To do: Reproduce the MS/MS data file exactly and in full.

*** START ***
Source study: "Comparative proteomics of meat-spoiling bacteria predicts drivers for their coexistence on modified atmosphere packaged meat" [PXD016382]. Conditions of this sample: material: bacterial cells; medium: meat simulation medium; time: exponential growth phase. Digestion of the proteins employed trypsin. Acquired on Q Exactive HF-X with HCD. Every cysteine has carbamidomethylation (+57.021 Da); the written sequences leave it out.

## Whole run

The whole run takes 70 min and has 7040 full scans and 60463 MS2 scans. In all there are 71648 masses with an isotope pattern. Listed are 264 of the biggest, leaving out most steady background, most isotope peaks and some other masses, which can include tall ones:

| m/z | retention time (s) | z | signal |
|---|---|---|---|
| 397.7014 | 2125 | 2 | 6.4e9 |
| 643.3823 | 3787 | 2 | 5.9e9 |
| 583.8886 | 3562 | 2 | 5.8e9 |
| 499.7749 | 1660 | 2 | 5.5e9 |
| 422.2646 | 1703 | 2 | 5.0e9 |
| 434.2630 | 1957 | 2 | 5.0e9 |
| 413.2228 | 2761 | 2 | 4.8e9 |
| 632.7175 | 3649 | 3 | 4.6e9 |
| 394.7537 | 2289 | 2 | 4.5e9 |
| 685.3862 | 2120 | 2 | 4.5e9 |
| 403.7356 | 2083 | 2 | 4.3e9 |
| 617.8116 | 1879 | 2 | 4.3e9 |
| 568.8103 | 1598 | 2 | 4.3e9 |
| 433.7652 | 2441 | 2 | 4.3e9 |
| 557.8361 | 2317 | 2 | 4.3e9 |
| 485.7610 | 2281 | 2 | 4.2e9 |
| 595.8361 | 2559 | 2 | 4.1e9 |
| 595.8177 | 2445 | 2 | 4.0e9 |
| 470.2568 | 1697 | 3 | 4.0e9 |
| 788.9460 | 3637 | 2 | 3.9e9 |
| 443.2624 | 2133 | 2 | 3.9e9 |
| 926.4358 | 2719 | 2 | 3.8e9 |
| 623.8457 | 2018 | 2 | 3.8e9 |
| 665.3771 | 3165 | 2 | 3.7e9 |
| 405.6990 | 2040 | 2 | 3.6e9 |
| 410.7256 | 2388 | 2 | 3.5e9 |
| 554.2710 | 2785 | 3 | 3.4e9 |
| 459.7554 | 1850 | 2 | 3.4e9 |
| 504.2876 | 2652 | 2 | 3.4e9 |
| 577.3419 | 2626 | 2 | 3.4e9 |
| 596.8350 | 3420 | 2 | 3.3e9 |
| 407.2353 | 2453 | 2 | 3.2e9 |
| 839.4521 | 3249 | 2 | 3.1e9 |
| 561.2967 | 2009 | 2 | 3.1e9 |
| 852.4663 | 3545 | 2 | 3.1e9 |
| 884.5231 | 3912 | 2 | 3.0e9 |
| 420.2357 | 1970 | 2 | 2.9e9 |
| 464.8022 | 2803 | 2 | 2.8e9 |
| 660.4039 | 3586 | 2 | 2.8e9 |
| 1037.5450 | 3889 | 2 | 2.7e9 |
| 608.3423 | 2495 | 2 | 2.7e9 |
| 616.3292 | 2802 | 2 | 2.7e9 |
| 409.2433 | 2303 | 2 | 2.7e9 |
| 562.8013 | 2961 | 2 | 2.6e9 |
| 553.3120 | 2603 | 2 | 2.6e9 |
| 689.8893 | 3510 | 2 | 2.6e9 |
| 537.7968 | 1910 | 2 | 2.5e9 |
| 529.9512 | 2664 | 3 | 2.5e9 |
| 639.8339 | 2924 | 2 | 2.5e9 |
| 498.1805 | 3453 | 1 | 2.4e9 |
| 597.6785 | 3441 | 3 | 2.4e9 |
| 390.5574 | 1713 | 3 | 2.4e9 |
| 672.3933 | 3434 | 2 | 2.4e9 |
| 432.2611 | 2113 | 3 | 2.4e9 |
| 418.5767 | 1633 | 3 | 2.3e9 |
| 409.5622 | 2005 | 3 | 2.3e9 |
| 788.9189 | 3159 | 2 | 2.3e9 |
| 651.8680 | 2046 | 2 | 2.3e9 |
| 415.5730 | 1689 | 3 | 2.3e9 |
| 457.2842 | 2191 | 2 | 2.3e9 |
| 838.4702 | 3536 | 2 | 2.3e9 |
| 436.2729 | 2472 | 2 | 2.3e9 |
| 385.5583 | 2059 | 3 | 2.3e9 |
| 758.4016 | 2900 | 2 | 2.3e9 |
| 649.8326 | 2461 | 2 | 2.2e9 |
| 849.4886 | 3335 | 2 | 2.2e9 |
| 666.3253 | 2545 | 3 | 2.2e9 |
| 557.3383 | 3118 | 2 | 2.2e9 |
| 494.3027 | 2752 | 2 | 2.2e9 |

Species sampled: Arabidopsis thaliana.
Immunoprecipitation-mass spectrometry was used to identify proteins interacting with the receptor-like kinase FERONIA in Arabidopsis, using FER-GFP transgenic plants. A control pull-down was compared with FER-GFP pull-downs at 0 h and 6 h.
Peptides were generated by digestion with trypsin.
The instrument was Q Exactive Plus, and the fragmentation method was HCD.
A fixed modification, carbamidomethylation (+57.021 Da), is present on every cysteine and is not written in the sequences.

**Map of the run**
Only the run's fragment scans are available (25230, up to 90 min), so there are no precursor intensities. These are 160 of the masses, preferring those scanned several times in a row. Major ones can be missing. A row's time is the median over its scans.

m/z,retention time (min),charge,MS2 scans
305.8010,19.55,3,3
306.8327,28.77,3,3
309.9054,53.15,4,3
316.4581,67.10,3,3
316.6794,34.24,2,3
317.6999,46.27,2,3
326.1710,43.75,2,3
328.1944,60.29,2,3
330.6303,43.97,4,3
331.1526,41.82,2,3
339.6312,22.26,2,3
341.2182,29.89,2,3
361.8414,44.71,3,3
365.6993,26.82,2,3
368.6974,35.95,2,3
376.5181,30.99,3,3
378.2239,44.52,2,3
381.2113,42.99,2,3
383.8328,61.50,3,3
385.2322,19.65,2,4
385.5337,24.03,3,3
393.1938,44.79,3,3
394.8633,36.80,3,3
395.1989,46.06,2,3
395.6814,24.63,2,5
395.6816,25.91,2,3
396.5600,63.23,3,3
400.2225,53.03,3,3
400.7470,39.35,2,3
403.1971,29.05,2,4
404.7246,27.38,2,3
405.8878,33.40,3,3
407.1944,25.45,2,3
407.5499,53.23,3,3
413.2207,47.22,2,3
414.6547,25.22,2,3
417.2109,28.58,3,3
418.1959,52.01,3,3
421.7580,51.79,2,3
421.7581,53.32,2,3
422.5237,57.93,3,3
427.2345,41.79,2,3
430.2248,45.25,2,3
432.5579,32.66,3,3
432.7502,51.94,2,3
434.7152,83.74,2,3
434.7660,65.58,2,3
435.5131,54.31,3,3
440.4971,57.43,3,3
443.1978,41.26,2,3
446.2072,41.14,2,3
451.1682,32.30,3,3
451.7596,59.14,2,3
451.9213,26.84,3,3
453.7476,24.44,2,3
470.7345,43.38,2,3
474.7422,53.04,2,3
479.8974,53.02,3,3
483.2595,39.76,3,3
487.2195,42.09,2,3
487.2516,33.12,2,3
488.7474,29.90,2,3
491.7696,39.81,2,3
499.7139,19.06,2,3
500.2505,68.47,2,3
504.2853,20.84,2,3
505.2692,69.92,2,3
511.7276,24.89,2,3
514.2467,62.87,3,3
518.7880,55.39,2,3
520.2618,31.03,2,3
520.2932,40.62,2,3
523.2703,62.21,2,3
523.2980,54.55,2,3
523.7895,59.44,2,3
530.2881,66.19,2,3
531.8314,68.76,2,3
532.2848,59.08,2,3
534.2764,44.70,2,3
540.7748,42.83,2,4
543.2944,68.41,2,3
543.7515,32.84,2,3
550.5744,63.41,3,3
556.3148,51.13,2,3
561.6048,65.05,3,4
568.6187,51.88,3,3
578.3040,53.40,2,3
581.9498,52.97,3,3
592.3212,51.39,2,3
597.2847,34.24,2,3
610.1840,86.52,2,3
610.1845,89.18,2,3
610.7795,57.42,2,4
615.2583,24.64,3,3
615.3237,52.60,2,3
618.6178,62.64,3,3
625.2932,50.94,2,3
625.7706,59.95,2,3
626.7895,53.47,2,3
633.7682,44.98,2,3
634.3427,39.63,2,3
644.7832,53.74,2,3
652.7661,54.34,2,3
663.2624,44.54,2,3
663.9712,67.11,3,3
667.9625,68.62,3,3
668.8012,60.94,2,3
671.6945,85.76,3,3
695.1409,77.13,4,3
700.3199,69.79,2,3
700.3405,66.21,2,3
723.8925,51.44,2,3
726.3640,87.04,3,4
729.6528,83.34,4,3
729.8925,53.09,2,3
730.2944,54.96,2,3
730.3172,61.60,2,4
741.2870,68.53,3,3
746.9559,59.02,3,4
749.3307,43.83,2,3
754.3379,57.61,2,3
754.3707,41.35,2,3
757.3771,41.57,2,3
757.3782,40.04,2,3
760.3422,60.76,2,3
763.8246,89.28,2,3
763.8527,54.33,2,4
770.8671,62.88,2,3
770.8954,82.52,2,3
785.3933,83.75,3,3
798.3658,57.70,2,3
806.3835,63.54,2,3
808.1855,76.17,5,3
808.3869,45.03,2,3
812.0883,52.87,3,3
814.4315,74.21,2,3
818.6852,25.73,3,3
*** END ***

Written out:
Source study: "Comparative proteomics of meat-spoiling bacteria predicts drivers for their coexistence on modified atmosphere packaged meat" [PXD016382]. Conditions of this sample: material: bacterial cells; medium: meat simulation medium; time: exponential growth phase. Digestion of the proteins employed trypsin. Acquired on Q Exactive HF-X with HCD. Every cysteine has carbamidomethylation (+57.021 Da); the written sequences leave it out.

## Whole run

The whole run takes 70 min and has 7040 full scans and 60463 MS2 scans. In all there are 71648 masses with an isotope pattern. Listed are 264 of the biggest, leaving out most steady background, most isotope peaks and some other masses, which can include tall ones:

| m/z | retention time (s) | z | signal |
|---|---|---|---|
| 397.7014 | 2125 | 2 | 6.4e9 |
| 643.3823 | 3787 | 2 | 5.9e9 |
| 583.8886 | 3562 | 2 | 5.8e9 |
| 499.7749 | 1660 | 2 | 5.5e9 |
| 422.2646 | 1703 | 2 | 5.0e9 |
| 434.2630 | 1957 | 2 | 5.0e9 |
| 413.2228 | 2761 | 2 | 4.8e9 |
| 632.7175 | 3649 | 3 | 4.6e9 |
| 394.7537 | 2289 | 2 | 4.5e9 |
| 685.3862 | 2120 | 2 | 4.5e9 |
| 403.7356 | 2083 | 2 | 4.3e9 |
| 617.8116 | 1879 | 2 | 4.3e9 |
| 568.8103 | 1598 | 2 | 4.3e9 |
| 433.7652 | 2441 | 2 | 4.3e9 |
| 557.8361 | 2317 | 2 | 4.3e9 |
| 485.7610 | 2281 | 2 | 4.2e9 |
| 595.8361 | 2559 | 2 | 4.1e9 |
| 595.8177 | 2445 | 2 | 4.0e9 |
| 470.2568 | 1697 | 3 | 4.0e9 |
| 788.9460 | 3637 | 2 | 3.9e9 |
| 443.2624 | 2133 | 2 | 3.9e9 |
| 926.4358 | 2719 | 2 | 3.8e9 |
| 623.8457 | 2018 | 2 | 3.8e9 |
| 665.3771 | 3165 | 2 | 3.7e9 |
| 405.6990 | 2040 | 2 | 3.6e9 |
| 410.7256 | 2388 | 2 | 3.5e9 |
| 554.2710 | 2785 | 3 | 3.4e9 |
| 459.7554 | 1850 | 2 | 3.4e9 |
| 504.2876 | 2652 | 2 | 3.4e9 |
| 577.3419 | 2626 | 2 | 3.4e9 |
| 596.8350 | 3420 | 2 | 3.3e9 |
| 407.2353 | 2453 | 2 | 3.2e9 |
| 839.4521 | 3249 | 2 | 3.1e9 |
| 561.2967 | 2009 | 2 | 3.1e9 |
| 852.4663 | 3545 | 2 | 3.1e9 |
| 884.5231 | 3912 | 2 | 3.0e9 |
| 420.2357 | 1970 | 2 | 2.9e9 |
| 464.8022 | 2803 | 2 | 2.8e9 |
| 660.4039 | 3586 | 2 | 2.8e9 |
| 1037.5450 | 3889 | 2 | 2.7e9 |
| 608.3423 | 2495 | 2 | 2.7e9 |
| 616.3292 | 2802 | 2 | 2.7e9 |
| 409.2433 | 2303 | 2 | 2.7e9 |
| 562.8013 | 2961 | 2 | 2.6e9 |
| 553.3120 | 2603 | 2 | 2.6e9 |
| 689.8893 | 3510 | 2 | 2.6e9 |
| 537.7968 | 1910 | 2 | 2.5e9 |
| 529.9512 | 2664 | 3 | 2.5e9 |
| 639.8339 | 2924 | 2 | 2.5e9 |
| 498.1805 | 3453 | 1 | 2.4e9 |
| 597.6785 | 3441 | 3 | 2.4e9 |
| 390.5574 | 1713 | 3 | 2.4e9 |
| 672.3933 | 3434 | 2 | 2.4e9 |
| 432.2611 | 2113 | 3 | 2.4e9 |
| 418.5767 | 1633 | 3 | 2.3e9 |
| 409.5622 | 2005 | 3 | 2.3e9 |
| 788.9189 | 3159 | 2 | 2.3e9 |
| 651.8680 | 2046 | 2 | 2.3e9 |
| 415.5730 | 1689 | 3 | 2.3e9 |
| 457.2842 | 2191 | 2 | 2.3e9 |
| 838.4702 | 3536 | 2 | 2.3e9 |
| 436.2729 | 2472 | 2 | 2.3e9 |
| 385.5583 | 2059 | 3 | 2.3e9 |
| 758.4016 | 2900 | 2 | 2.3e9 |
| 649.8326 | 2461 | 2 | 2.2e9 |
| 849.4886 | 3335 | 2 | 2.2e9 |
| 666.3253 | 2545 | 3 | 2.2e9 |
| 557.3383 | 3118 | 2 | 2.2e9 |
| 494.3027 | 2752 | 2 | 2.2e9 |

Species sampled: Arabidopsis thaliana.
Immunoprecipitation-mass spectrometry was used to identify proteins interacting with the receptor-like kinase FERONIA in Arabidopsis, using FER-GFP transgenic plants. A control pull-down was compared with FER-GFP pull-downs at 0 h and 6 h.
Peptides were generated by digestion with trypsin.
The instrument was Q Exactive Plus, and the fragmentation method was HCD.
A fixed modification, carbamidomethylation (+57.021 Da), is present on every cysteine and is not written in the sequences.

**Map of the run**
Only the run's fragment scans are available (25230, up to 90 min), so there are no precursor intensities. These are 160 of the masses, preferring those scanned several times in a row. Major ones can be missing. A row's time is the median over its scans.

m/z,retention time (min),charge,MS2 scans
305.8010,19.55,3,3
306.8327,28.77,3,3
309.9054,53.15,4,3
316.4581,67.10,3,3
316.6794,34.24,2,3
317.6999,46.27,2,3
326.1710,43.75,2,3
328.1944,60.29,2,3
330.6303,43.97,4,3
331.1526,41.82,2,3
339.6312,22.26,2,3
341.2182,29.89,2,3
361.8414,44.71,3,3
365.6993,26.82,2,3
368.6974,35.95,2,3
376.5181,30.99,3,3
378.2239,44.52,2,3
381.2113,42.99,2,3
383.8328,61.50,3,3
385.2322,19.65,2,4
385.5337,24.03,3,3
393.1938,44.79,3,3
394.8633,36.80,3,3
395.1989,46.06,2,3
395.6814,24.63,2,5
395.6816,25.91,2,3
396.5600,63.23,3,3
400.2225,53.03,3,3
400.7470,39.35,2,3
403.1971,29.05,2,4
404.7246,27.38,2,3
405.8878,33.40,3,3
407.1944,25.45,2,3
407.5499,53.23,3,3
413.2207,47.22,2,3
414.6547,25.22,2,3
417.2109,28.58,3,3
418.1959,52.01,3,3
421.7580,51.79,2,3
421.7581,53.32,2,3
422.5237,57.93,3,3
427.2345,41.79,2,3
430.2248,45.25,2,3
432.5579,32.66,3,3
432.7502,51.94,2,3
434.7152,83.74,2,3
434.7660,65.58,2,3
435.5131,54.31,3,3
440.4971,57.43,3,3
443.1978,41.26,2,3
446.2072,41.14,2,3
451.1682,32.30,3,3
451.7596,59.14,2,3
451.9213,26.84,3,3
453.7476,24.44,2,3
470.7345,43.38,2,3
474.7422,53.04,2,3
479.8974,53.02,3,3
483.2595,39.76,3,3
487.2195,42.09,2,3
487.2516,33.12,2,3
488.7474,29.90,2,3
491.7696,39.81,2,3
499.7139,19.06,2,3
500.2505,68.47,2,3
504.2853,20.84,2,3
505.2692,69.92,2,3
511.7276,24.89,2,3
514.2467,62.87,3,3
518.7880,55.39,2,3
520.2618,31.03,2,3
520.2932,40.62,2,3
523.2703,62.21,2,3
523.2980,54.55,2,3
523.7895,59.44,2,3
530.2881,66.19,2,3
531.8314,68.76,2,3
532.2848,59.08,2,3
534.2764,44.70,2,3
540.7748,42.83,2,4
543.2944,68.41,2,3
543.7515,32.84,2,3
550.5744,63.41,3,3
556.3148,51.13,2,3
561.6048,65.05,3,4
568.6187,51.88,3,3
578.3040,53.40,2,3
581.9498,52.97,3,3
592.3212,51.39,2,3
597.2847,34.24,2,3
610.1840,86.52,2,3
610.1845,89.18,2,3
610.7795,57.42,2,4
615.2583,24.64,3,3
615.3237,52.60,2,3
618.6178,62.64,3,3
625.2932,50.94,2,3
625.7706,59.95,2,3
626.7895,53.47,2,3
633.7682,44.98,2,3
634.3427,39.63,2,3
644.7832,53.74,2,3
652.7661,54.34,2,3
663.2624,44.54,2,3
663.9712,67.11,3,3
667.9625,68.62,3,3
668.8012,60.94,2,3
671.6945,85.76,3,3
695.1409,77.13,4,3
700.3199,69.79,2,3
700.3405,66.21,2,3
723.8925,51.44,2,3
726.3640,87.04,3,4
729.6528,83.34,4,3
729.8925,53.09,2,3
730.2944,54.96,2,3
730.3172,61.60,2,4
741.2870,68.53,3,3
746.9559,59.02,3,4
749.3307,43.83,2,3
754.3379,57.61,2,3
754.3707,41.35,2,3
757.3771,41.57,2,3
757.3782,40.04,2,3
760.3422,60.76,2,3
763.8246,89.28,2,3
763.8527,54.33,2,4
770.8671,62.88,2,3
770.8954,82.52,2,3
785.3933,83.75,3,3
798.3658,57.70,2,3
806.3835,63.54,2,3
808.1855,76.17,5,3
808.3869,45.03,2,3
812.0883,52.87,3,3
814.4315,74.21,2,3
818.6852,25.73,3,3